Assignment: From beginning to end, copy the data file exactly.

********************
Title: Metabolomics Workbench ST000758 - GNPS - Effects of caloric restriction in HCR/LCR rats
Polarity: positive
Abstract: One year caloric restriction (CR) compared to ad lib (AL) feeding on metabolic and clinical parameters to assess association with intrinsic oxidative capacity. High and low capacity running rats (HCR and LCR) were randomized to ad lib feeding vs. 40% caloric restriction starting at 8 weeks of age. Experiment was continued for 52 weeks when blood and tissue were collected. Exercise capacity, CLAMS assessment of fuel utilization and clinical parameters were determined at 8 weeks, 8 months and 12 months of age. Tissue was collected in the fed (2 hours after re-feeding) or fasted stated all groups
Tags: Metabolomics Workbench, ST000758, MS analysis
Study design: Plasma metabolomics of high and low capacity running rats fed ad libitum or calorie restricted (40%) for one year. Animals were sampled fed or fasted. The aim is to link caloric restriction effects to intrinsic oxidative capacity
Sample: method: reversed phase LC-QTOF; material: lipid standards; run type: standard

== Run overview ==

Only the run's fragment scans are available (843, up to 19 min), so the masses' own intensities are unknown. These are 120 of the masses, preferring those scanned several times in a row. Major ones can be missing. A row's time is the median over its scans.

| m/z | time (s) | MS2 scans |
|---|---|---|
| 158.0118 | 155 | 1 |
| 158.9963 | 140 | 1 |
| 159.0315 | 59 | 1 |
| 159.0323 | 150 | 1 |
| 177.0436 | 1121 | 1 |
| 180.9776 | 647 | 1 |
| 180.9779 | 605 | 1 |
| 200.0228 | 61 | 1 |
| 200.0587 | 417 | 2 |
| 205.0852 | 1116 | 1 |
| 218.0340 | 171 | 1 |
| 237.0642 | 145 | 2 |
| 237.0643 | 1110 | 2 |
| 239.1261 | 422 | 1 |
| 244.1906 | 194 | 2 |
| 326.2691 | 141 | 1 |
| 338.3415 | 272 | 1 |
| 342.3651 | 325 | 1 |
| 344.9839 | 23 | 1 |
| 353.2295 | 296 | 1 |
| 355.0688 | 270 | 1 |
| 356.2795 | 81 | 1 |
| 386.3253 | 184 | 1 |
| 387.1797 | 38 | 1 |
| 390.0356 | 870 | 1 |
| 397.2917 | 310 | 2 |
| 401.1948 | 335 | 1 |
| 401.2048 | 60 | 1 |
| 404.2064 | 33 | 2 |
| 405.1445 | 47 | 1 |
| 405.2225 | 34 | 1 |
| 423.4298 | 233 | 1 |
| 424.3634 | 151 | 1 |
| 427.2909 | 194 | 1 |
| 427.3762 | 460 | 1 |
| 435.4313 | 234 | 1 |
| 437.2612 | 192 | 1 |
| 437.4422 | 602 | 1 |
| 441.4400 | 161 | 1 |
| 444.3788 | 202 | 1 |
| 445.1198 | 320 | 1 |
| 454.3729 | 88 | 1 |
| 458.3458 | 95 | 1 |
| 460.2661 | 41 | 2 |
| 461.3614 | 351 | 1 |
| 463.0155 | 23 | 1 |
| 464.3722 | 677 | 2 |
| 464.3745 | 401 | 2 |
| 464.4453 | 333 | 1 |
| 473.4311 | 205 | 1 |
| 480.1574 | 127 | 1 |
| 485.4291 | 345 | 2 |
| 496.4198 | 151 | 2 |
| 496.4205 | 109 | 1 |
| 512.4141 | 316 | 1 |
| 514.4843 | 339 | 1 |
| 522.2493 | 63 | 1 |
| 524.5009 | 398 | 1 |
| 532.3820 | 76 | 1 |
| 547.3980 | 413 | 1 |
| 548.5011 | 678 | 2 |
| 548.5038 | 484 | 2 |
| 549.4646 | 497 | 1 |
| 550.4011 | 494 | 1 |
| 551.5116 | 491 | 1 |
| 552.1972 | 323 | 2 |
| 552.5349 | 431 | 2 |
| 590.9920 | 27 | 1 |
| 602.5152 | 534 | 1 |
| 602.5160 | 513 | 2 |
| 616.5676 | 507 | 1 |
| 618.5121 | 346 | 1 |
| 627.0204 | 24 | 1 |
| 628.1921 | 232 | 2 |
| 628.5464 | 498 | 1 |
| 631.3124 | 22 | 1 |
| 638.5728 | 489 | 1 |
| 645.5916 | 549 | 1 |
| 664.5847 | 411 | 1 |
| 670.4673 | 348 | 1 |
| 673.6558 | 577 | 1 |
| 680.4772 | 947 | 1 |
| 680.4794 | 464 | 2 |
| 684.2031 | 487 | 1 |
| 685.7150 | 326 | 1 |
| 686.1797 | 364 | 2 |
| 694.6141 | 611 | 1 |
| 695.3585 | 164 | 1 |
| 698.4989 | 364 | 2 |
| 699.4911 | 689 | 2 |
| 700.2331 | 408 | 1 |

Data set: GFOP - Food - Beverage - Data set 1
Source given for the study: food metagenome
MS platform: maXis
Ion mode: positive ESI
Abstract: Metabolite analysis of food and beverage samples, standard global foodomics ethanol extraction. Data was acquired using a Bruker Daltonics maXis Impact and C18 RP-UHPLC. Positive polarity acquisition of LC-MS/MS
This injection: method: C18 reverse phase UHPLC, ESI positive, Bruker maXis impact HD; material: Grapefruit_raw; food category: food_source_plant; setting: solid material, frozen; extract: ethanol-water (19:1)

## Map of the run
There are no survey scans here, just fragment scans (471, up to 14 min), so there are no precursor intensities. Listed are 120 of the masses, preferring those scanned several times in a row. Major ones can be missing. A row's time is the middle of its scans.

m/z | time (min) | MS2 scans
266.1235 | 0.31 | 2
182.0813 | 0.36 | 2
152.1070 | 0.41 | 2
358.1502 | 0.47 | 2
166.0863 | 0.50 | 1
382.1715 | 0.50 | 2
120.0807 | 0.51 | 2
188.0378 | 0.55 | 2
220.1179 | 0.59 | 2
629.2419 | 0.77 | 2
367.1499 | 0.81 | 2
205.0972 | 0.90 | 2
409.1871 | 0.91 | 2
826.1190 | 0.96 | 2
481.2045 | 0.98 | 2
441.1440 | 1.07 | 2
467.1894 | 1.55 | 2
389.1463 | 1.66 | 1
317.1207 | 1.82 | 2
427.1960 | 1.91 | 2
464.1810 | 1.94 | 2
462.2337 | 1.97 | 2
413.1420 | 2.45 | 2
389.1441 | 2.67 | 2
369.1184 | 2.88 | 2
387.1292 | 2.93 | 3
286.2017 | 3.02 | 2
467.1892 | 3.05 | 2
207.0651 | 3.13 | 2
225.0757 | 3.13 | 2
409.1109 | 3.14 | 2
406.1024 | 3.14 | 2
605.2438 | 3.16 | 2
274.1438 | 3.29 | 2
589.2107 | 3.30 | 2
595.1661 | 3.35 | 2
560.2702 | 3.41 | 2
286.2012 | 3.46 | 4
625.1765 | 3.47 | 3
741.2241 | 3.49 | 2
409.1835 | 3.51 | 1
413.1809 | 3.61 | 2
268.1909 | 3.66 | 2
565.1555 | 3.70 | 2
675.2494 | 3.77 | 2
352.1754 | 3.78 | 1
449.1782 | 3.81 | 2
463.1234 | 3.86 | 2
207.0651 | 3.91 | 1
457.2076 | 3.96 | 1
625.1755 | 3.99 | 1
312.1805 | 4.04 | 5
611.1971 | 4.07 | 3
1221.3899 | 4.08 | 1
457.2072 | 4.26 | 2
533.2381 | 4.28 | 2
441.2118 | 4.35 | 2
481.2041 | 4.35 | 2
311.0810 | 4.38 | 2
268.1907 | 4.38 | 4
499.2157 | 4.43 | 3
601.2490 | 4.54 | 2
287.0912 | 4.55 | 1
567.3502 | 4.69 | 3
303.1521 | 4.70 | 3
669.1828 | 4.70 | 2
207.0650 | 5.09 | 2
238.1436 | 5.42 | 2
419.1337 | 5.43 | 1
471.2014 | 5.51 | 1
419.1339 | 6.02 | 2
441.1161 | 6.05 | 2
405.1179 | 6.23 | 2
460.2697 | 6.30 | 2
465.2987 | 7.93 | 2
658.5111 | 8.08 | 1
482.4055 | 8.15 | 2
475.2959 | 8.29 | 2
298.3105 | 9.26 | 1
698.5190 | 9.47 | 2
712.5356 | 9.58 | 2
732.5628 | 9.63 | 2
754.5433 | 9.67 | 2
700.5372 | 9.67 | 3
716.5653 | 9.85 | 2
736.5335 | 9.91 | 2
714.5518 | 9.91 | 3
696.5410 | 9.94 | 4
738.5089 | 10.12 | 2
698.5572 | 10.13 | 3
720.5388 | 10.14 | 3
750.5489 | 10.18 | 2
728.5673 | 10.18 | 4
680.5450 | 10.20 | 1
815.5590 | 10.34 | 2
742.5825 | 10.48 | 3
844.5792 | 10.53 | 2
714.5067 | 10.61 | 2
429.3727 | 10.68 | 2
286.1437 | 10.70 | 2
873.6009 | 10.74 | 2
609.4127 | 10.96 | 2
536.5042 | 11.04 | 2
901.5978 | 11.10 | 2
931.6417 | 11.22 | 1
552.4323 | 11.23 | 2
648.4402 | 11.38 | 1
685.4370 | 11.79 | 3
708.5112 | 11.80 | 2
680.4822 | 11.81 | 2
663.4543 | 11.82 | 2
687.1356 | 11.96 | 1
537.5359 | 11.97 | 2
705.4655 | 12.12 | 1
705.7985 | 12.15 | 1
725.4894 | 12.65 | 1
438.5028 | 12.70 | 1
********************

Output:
Title: Metabolomics Workbench ST000758 - GNPS - Effects of caloric restriction in HCR/LCR rats
Polarity: positive
Abstract: One year caloric restriction (CR) compared to ad lib (AL) feeding on metabolic and clinical parameters to assess association with intrinsic oxidative capacity. High and low capacity running rats (HCR and LCR) were randomized to ad lib feeding vs. 40% caloric restriction starting at 8 weeks of age. Experiment was continued for 52 weeks when blood and tissue were collected. Exercise capacity, CLAMS assessment of fuel utilization and clinical parameters were determined at 8 weeks, 8 months and 12 months of age. Tissue was collected in the fed (2 hours after re-feeding) or fasted stated all groups
Tags: Metabolomics Workbench, ST000758, MS analysis
Study design: Plasma metabolomics of high and low capacity running rats fed ad libitum or calorie restricted (40%) for one year. Animals were sampled fed or fasted. The aim is to link caloric restriction effects to intrinsic oxidative capacity
Sample: method: reversed phase LC-QTOF; material: lipid standards; run type: standard

== Run overview ==

Only the run's fragment scans are available (843, up to 19 min), so the masses' own intensities are unknown. These are 120 of the masses, preferring those scanned several times in a row. Major ones can be missing. A row's time is the median over its scans.

| m/z | time (s) | MS2 scans |
|---|---|---|
| 158.0118 | 155 | 1 |
| 158.9963 | 140 | 1 |
| 159.0315 | 59 | 1 |
| 159.0323 | 150 | 1 |
| 177.0436 | 1121 | 1 |
| 180.9776 | 647 | 1 |
| 180.9779 | 605 | 1 |
| 200.0228 | 61 | 1 |
| 200.0587 | 417 | 2 |
| 205.0852 | 1116 | 1 |
| 218.0340 | 171 | 1 |
| 237.0642 | 145 | 2 |
| 237.0643 | 1110 | 2 |
| 239.1261 | 422 | 1 |
| 244.1906 | 194 | 2 |
| 326.2691 | 141 | 1 |
| 338.3415 | 272 | 1 |
| 342.3651 | 325 | 1 |
| 344.9839 | 23 | 1 |
| 353.2295 | 296 | 1 |
| 355.0688 | 270 | 1 |
| 356.2795 | 81 | 1 |
| 386.3253 | 184 | 1 |
| 387.1797 | 38 | 1 |
| 390.0356 | 870 | 1 |
| 397.2917 | 310 | 2 |
| 401.1948 | 335 | 1 |
| 401.2048 | 60 | 1 |
| 404.2064 | 33 | 2 |
| 405.1445 | 47 | 1 |
| 405.2225 | 34 | 1 |
| 423.4298 | 233 | 1 |
| 424.3634 | 151 | 1 |
| 427.2909 | 194 | 1 |
| 427.3762 | 460 | 1 |
| 435.4313 | 234 | 1 |
| 437.2612 | 192 | 1 |
| 437.4422 | 602 | 1 |
| 441.4400 | 161 | 1 |
| 444.3788 | 202 | 1 |
| 445.1198 | 320 | 1 |
| 454.3729 | 88 | 1 |
| 458.3458 | 95 | 1 |
| 460.2661 | 41 | 2 |
| 461.3614 | 351 | 1 |
| 463.0155 | 23 | 1 |
| 464.3722 | 677 | 2 |
| 464.3745 | 401 | 2 |
| 464.4453 | 333 | 1 |
| 473.4311 | 205 | 1 |
| 480.1574 | 127 | 1 |
| 485.4291 | 345 | 2 |
| 496.4198 | 151 | 2 |
| 496.4205 | 109 | 1 |
| 512.4141 | 316 | 1 |
| 514.4843 | 339 | 1 |
| 522.2493 | 63 | 1 |
| 524.5009 | 398 | 1 |
| 532.3820 | 76 | 1 |
| 547.3980 | 413 | 1 |
| 548.5011 | 678 | 2 |
| 548.5038 | 484 | 2 |
| 549.4646 | 497 | 1 |
| 550.4011 | 494 | 1 |
| 551.5116 | 491 | 1 |
| 552.1972 | 323 | 2 |
| 552.5349 | 431 | 2 |
| 590.9920 | 27 | 1 |
| 602.5152 | 534 | 1 |
| 602.5160 | 513 | 2 |
| 616.5676 | 507 | 1 |
| 618.5121 | 346 | 1 |
| 627.0204 | 24 | 1 |
| 628.1921 | 232 | 2 |
| 628.5464 | 498 | 1 |
| 631.3124 | 22 | 1 |
| 638.5728 | 489 | 1 |
| 645.5916 | 549 | 1 |
| 664.5847 | 411 | 1 |
| 670.4673 | 348 | 1 |
| 673.6558 | 577 | 1 |
| 680.4772 | 947 | 1 |
| 680.4794 | 464 | 2 |
| 684.2031 | 487 | 1 |
| 685.7150 | 326 | 1 |
| 686.1797 | 364 | 2 |
| 694.6141 | 611 | 1 |
| 695.3585 | 164 | 1 |
| 698.4989 | 364 | 2 |
| 699.4911 | 689 | 2 |
| 700.2331 | 408 | 1 |

Data set: GFOP - Food - Beverage - Data set 1
Source given for the study: food metagenome
MS platform: maXis
Ion mode: positive ESI
Abstract: Metabolite analysis of food and beverage samples, standard global foodomics ethanol extraction. Data was acquired using a Bruker Daltonics maXis Impact and C18 RP-UHPLC. Positive polarity acquisition of LC-MS/MS
This injection: method: C18 reverse phase UHPLC, ESI positive, Bruker maXis impact HD; material: Grapefruit_raw; food category: food_source_plant; setting: solid material, frozen; extract: ethanol-water (19:1)

## Map of the run
There are no survey scans here, just fragment scans (471, up to 14 min), so there are no precursor intensities. Listed are 120 of the masses, preferring those scanned several times in a row. Major ones can be missing. A row's time is the middle of its scans.

m/z | time (min) | MS2 scans
266.1235 | 0.31 | 2
182.0813 | 0.36 | 2
152.1070 | 0.41 | 2
358.1502 | 0.47 | 2
166.0863 | 0.50 | 1
382.1715 | 0.50 | 2
120.0807 | 0.51 | 2
188.0378 | 0.55 | 2
220.1179 | 0.59 | 2
629.2419 | 0.77 | 2
367.1499 | 0.81 | 2
205.0972 | 0.90 | 2
409.1871 | 0.91 | 2
826.1190 | 0.96 | 2
481.2045 | 0.98 | 2
441.1440 | 1.07 | 2
467.1894 | 1.55 | 2
389.1463 | 1.66 | 1
317.1207 | 1.82 | 2
427.1960 | 1.91 | 2
464.1810 | 1.94 | 2
462.2337 | 1.97 | 2
413.1420 | 2.45 | 2
389.1441 | 2.67 | 2
369.1184 | 2.88 | 2
387.1292 | 2.93 | 3
286.2017 | 3.02 | 2
467.1892 | 3.05 | 2
207.0651 | 3.13 | 2
225.0757 | 3.13 | 2
409.1109 | 3.14 | 2
406.1024 | 3.14 | 2
605.2438 | 3.16 | 2
274.1438 | 3.29 | 2
589.2107 | 3.30 | 2
595.1661 | 3.35 | 2
560.2702 | 3.41 | 2
286.2012 | 3.46 | 4
625.1765 | 3.47 | 3
741.2241 | 3.49 | 2
409.1835 | 3.51 | 1
413.1809 | 3.61 | 2
268.1909 | 3.66 | 2
565.1555 | 3.70 | 2
675.2494 | 3.77 | 2
352.1754 | 3.78 | 1
449.1782 | 3.81 | 2
463.1234 | 3.86 | 2
207.0651 | 3.91 | 1
457.2076 | 3.96 | 1
625.1755 | 3.99 | 1
312.1805 | 4.04 | 5
611.1971 | 4.07 | 3
1221.3899 | 4.08 | 1
457.2072 | 4.26 | 2
533.2381 | 4.28 | 2
441.2118 | 4.35 | 2
481.2041 | 4.35 | 2
311.0810 | 4.38 | 2
268.1907 | 4.38 | 4
499.2157 | 4.43 | 3
601.2490 | 4.54 | 2
287.0912 | 4.55 | 1
567.3502 | 4.69 | 3
303.1521 | 4.70 | 3
669.1828 | 4.70 | 2
207.0650 | 5.09 | 2
238.1436 | 5.42 | 2
419.1337 | 5.43 | 1
471.2014 | 5.51 | 1
419.1339 | 6.02 | 2
441.1161 | 6.05 | 2
405.1179 | 6.23 | 2
460.2697 | 6.30 | 2
465.2987 | 7.93 | 2
658.5111 | 8.08 | 1
482.4055 | 8.15 | 2
475.2959 | 8.29 | 2
298.3105 | 9.26 | 1
698.5190 | 9.47 | 2
712.5356 | 9.58 | 2
732.5628 | 9.63 | 2
754.5433 | 9.67 | 2
700.5372 | 9.67 | 3
716.5653 | 9.85 | 2
736.5335 | 9.91 | 2
714.5518 | 9.91 | 3
696.5410 | 9.94 | 4
738.5089 | 10.12 | 2
698.5572 | 10.13 | 3
720.5388 | 10.14 | 3
750.5489 | 10.18 | 2
728.5673 | 10.18 | 4
680.5450 | 10.20 | 1
815.5590 | 10.34 | 2
742.5825 | 10.48 | 3
844.5792 | 10.53 | 2
714.5067 | 10.61 | 2
429.3727 | 10.68 | 2
286.1437 | 10.70 | 2
873.6009 | 10.74 | 2
609.4127 | 10.96 | 2
536.5042 | 11.04 | 2
901.5978 | 11.10 | 2
931.6417 | 11.22 | 1
552.4323 | 11.23 | 2
648.4402 | 11.38 | 1
685.4370 | 11.79 | 3
708.5112 | 11.80 | 2
680.4822 | 11.81 | 2
663.4543 | 11.82 | 2
687.1356 | 11.96 | 1
537.5359 | 11.97 | 2
705.4655 | 12.12 | 1
705.7985 | 12.15 | 1
725.4894 | 12.65 | 1
438.5028 | 12.70 | 1